In cooperation with National Bunraku Theatre, BUNRAKU KYOKAI and Setagaya Arts Foundation/Setagaya Public Theatre.

 

Corporate support is provided by Mitsubishi Corporation (Americas), Mitsui & Co. (U.S.A.), Inc., Sumitomo Corporation of Americas, J.C.C. Fund, Japanese Chamber of Commerce and Industry of New York, and Nippon Steel & Sumitomo Metal U.S.A., Inc.

Additional support is made possible in part by The Jim Henson Foundation.

DruidShakespeare: Richard III (U.S. production premiere)

Thursday, November 7, 2019 at 7:00 pm (preview performance)

Friday, November 8, 2019 at 7:00 pm (preview performance)

Saturday, November 9, 2019 at 7:00 pm

Sunday, November 10, 2019 at 3:00 pm

Tuesday, November 12, 2019 at 7:00 pm

Wednesday, November 13, 2019 at 7:00 pm

Thursday, November 14, 2019 at 7:00 pm

Friday, November 15, 2019 at 7:00 pm

Saturday, November 16, 2019 at 2:00 and 7:00 pm

Sunday, November 17, 2019 at 3:00 pm

Tuesday, November 19, 2019 at 7:00 pm

Wednesday, November 20, 2019 at 7:00 pm

Thursday, November 21, 2019 at 7:00 pm

Friday, November 22, 2019 at 7:00 pm

Saturday, November 23, 2019 at 2:00 pm

Gerald W. Lynch Theater at John Jay College

 

Directed by Garry Hynes

Produced by Druid

Starring Aaron Monaghan as Richard III

Francis O’Connor, set and costume design

James F. Ingalls, lighting design

Gregory Clarke, sound design

Conor Linehan, music             

David Bolger, movement and fight choreography

Doreen McKenna, co-costume design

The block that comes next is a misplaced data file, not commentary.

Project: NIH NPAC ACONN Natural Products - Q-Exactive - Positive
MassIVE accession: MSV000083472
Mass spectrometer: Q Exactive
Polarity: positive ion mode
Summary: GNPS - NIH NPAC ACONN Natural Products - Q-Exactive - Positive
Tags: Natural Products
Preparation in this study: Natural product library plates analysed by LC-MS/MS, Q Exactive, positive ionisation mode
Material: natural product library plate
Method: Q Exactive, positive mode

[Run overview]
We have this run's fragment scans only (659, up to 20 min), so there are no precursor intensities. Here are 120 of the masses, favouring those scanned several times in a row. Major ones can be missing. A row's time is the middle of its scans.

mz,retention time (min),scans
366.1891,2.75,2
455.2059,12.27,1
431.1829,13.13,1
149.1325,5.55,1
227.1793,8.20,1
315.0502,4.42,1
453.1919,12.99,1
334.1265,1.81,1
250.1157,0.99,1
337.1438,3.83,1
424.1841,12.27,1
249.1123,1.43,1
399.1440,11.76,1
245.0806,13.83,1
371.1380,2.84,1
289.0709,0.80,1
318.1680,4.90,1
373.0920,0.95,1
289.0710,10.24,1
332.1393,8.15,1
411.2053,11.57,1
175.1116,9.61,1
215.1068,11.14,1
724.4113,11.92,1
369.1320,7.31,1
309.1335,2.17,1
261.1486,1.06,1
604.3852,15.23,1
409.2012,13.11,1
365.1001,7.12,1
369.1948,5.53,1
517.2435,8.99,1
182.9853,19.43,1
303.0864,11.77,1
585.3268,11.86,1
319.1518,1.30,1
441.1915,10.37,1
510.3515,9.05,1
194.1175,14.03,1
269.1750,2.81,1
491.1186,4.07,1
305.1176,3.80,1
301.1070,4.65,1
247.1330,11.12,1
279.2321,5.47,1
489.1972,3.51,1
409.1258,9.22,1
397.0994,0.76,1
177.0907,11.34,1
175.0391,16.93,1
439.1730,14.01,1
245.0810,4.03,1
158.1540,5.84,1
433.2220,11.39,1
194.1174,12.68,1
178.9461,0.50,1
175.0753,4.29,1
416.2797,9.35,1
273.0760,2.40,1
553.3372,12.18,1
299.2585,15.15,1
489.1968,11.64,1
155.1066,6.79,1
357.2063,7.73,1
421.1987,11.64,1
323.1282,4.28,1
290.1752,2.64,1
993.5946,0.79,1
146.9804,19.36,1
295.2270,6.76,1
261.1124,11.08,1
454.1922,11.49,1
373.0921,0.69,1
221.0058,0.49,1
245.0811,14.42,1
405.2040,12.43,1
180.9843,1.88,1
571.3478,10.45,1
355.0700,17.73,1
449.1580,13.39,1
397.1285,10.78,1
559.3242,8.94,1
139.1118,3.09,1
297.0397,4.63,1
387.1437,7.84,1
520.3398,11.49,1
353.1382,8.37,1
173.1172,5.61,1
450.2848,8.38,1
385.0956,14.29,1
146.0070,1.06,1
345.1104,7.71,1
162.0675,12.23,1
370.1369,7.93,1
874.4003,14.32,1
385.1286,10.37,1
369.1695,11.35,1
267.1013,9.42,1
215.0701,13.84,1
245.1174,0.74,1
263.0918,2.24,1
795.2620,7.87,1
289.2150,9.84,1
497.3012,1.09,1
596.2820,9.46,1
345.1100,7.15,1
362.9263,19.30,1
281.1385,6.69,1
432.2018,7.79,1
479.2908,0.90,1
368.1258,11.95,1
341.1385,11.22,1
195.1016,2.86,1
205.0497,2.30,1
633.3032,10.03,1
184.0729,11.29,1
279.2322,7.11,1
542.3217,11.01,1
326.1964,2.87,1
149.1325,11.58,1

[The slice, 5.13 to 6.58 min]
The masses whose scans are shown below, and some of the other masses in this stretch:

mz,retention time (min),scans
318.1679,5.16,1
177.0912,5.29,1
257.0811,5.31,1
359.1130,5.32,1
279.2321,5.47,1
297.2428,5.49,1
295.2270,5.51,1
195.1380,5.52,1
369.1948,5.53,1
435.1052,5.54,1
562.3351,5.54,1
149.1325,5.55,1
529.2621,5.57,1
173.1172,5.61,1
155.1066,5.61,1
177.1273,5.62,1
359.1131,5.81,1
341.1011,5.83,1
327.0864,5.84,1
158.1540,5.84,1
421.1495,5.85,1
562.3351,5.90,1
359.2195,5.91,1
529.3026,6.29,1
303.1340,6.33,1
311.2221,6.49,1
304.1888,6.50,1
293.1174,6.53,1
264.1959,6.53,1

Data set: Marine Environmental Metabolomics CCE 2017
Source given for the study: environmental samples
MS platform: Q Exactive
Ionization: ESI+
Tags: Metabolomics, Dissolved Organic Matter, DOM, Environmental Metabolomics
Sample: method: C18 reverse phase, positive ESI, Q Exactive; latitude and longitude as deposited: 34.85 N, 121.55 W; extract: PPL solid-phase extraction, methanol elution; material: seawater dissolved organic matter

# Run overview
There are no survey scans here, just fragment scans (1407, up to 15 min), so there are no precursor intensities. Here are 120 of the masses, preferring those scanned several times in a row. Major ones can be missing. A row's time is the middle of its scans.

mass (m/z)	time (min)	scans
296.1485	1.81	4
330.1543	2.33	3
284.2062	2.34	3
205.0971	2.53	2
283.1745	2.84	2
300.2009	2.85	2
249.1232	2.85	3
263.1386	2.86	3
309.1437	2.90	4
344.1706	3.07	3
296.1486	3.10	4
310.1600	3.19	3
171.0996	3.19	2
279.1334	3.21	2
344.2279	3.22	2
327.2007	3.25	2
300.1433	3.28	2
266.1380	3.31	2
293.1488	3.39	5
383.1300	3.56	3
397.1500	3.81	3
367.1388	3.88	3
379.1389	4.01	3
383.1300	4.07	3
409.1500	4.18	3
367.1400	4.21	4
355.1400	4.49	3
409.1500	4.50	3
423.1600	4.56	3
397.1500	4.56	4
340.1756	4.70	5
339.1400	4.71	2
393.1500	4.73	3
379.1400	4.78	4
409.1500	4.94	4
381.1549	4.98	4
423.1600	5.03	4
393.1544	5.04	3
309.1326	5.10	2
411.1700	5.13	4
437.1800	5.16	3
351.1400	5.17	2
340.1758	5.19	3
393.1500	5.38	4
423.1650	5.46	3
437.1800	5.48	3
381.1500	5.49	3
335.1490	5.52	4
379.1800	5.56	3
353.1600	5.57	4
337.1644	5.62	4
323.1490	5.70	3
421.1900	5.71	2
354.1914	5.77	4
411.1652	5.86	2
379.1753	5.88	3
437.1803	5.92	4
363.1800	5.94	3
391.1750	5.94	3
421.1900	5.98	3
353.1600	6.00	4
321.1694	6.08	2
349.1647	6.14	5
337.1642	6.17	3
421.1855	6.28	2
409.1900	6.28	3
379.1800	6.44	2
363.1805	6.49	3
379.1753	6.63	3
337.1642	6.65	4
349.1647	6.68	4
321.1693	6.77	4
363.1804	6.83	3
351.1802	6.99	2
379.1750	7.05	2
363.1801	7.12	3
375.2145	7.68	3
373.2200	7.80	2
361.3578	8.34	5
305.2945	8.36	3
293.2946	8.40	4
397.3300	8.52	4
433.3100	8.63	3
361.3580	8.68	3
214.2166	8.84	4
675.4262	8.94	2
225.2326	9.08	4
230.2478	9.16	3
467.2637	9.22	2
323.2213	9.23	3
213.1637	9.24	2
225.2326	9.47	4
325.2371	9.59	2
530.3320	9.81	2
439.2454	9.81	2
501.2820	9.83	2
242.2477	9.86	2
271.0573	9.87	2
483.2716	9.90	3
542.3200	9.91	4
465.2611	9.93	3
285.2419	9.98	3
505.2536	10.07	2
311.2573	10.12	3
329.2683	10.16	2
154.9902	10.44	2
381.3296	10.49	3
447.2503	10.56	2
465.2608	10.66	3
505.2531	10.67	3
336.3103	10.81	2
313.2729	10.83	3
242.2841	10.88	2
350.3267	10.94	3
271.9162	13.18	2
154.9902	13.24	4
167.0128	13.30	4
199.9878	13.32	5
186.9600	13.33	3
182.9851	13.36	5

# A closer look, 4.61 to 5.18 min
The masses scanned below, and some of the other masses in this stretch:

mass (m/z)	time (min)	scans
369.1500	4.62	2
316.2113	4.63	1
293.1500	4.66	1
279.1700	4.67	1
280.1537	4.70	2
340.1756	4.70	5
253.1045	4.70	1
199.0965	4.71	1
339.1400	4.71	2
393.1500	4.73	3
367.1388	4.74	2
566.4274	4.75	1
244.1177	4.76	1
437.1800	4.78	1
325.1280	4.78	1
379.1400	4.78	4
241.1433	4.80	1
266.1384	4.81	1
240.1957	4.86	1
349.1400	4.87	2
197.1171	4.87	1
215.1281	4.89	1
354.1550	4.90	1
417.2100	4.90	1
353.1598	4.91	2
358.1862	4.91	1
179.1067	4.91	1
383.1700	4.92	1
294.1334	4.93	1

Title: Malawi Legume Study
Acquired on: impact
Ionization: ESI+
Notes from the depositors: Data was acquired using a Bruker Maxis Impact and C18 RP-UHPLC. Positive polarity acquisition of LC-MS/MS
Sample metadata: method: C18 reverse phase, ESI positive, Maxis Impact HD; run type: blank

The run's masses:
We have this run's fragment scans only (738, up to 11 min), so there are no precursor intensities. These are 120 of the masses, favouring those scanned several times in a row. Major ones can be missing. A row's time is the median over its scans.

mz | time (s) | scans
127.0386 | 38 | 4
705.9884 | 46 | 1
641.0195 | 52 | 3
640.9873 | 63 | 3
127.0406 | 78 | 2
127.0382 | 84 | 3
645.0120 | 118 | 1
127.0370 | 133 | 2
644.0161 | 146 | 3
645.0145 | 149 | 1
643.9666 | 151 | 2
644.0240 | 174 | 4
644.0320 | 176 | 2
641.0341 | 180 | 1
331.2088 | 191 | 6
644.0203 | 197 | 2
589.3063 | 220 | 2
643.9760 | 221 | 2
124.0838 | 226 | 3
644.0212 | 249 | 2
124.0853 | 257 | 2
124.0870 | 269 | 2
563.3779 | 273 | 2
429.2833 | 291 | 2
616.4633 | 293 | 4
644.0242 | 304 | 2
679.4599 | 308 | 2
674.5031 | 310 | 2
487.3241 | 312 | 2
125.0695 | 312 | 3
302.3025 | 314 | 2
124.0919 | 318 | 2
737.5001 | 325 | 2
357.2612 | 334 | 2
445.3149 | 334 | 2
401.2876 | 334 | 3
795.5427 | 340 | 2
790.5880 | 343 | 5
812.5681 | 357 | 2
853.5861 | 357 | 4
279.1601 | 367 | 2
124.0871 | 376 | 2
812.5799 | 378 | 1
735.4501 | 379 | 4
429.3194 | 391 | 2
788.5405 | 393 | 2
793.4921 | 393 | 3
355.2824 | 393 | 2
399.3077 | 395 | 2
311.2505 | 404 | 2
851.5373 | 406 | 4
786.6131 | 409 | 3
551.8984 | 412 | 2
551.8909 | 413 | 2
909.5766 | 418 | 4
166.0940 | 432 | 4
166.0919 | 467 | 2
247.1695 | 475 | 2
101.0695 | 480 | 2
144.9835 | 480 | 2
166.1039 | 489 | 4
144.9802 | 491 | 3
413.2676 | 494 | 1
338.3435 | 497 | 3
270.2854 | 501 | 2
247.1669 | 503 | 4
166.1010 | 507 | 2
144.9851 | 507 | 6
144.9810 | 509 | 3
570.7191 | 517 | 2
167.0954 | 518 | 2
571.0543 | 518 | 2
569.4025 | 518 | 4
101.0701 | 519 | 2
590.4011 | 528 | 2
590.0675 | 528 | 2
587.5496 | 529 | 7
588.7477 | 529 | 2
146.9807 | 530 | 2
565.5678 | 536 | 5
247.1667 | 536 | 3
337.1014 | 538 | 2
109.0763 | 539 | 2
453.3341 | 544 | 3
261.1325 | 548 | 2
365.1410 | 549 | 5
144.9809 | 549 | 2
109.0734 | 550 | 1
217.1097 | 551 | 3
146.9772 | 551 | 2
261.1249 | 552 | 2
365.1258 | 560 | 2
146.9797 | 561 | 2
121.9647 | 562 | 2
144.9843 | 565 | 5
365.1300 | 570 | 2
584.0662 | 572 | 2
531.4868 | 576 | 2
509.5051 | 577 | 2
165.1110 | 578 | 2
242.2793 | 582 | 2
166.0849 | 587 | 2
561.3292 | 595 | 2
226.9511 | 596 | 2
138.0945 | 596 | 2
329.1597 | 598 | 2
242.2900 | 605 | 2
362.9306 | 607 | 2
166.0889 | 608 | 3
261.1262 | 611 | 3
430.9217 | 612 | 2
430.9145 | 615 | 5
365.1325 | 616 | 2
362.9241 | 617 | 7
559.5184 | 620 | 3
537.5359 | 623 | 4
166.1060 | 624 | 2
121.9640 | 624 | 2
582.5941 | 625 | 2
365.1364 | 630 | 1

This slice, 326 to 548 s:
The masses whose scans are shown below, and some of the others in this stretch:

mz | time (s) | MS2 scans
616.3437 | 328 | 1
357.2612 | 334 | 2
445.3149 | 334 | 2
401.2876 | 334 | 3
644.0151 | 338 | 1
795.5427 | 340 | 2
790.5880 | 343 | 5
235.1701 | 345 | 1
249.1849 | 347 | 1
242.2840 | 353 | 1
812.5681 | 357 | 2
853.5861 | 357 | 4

Performance length: Three hours, including intermission

 

Shakespeare depicts one of the world’s greatest villains in Richard III, a chilling and darkly comic story of power and ambition. Richard, Duke of Gloucester, portrayed by Aaron Monaghan, sets about bending the world to his own desires, vanquishing his better angels in pursuit of the crown. The Bard’s ruthless monarch resonates through the ages in this award-winning production from Ireland’s Druid theater company and Tony Award-winning director Garry Hynes. A continuation of the company’s exploration of Shakespeare’s kings, the production reunites the creative team and members of the Druid ensemble behind the celebrated DruidShakespeare: Richard II, Henry IV (Pts. 1 & 2) and Henry V, which played Lincoln Center in 2015. Druid’s acclaimed run of Waiting for Godot, also directed by Hynes and starring Monaghan as Estragon, was featured in the 2018 White Light Festival.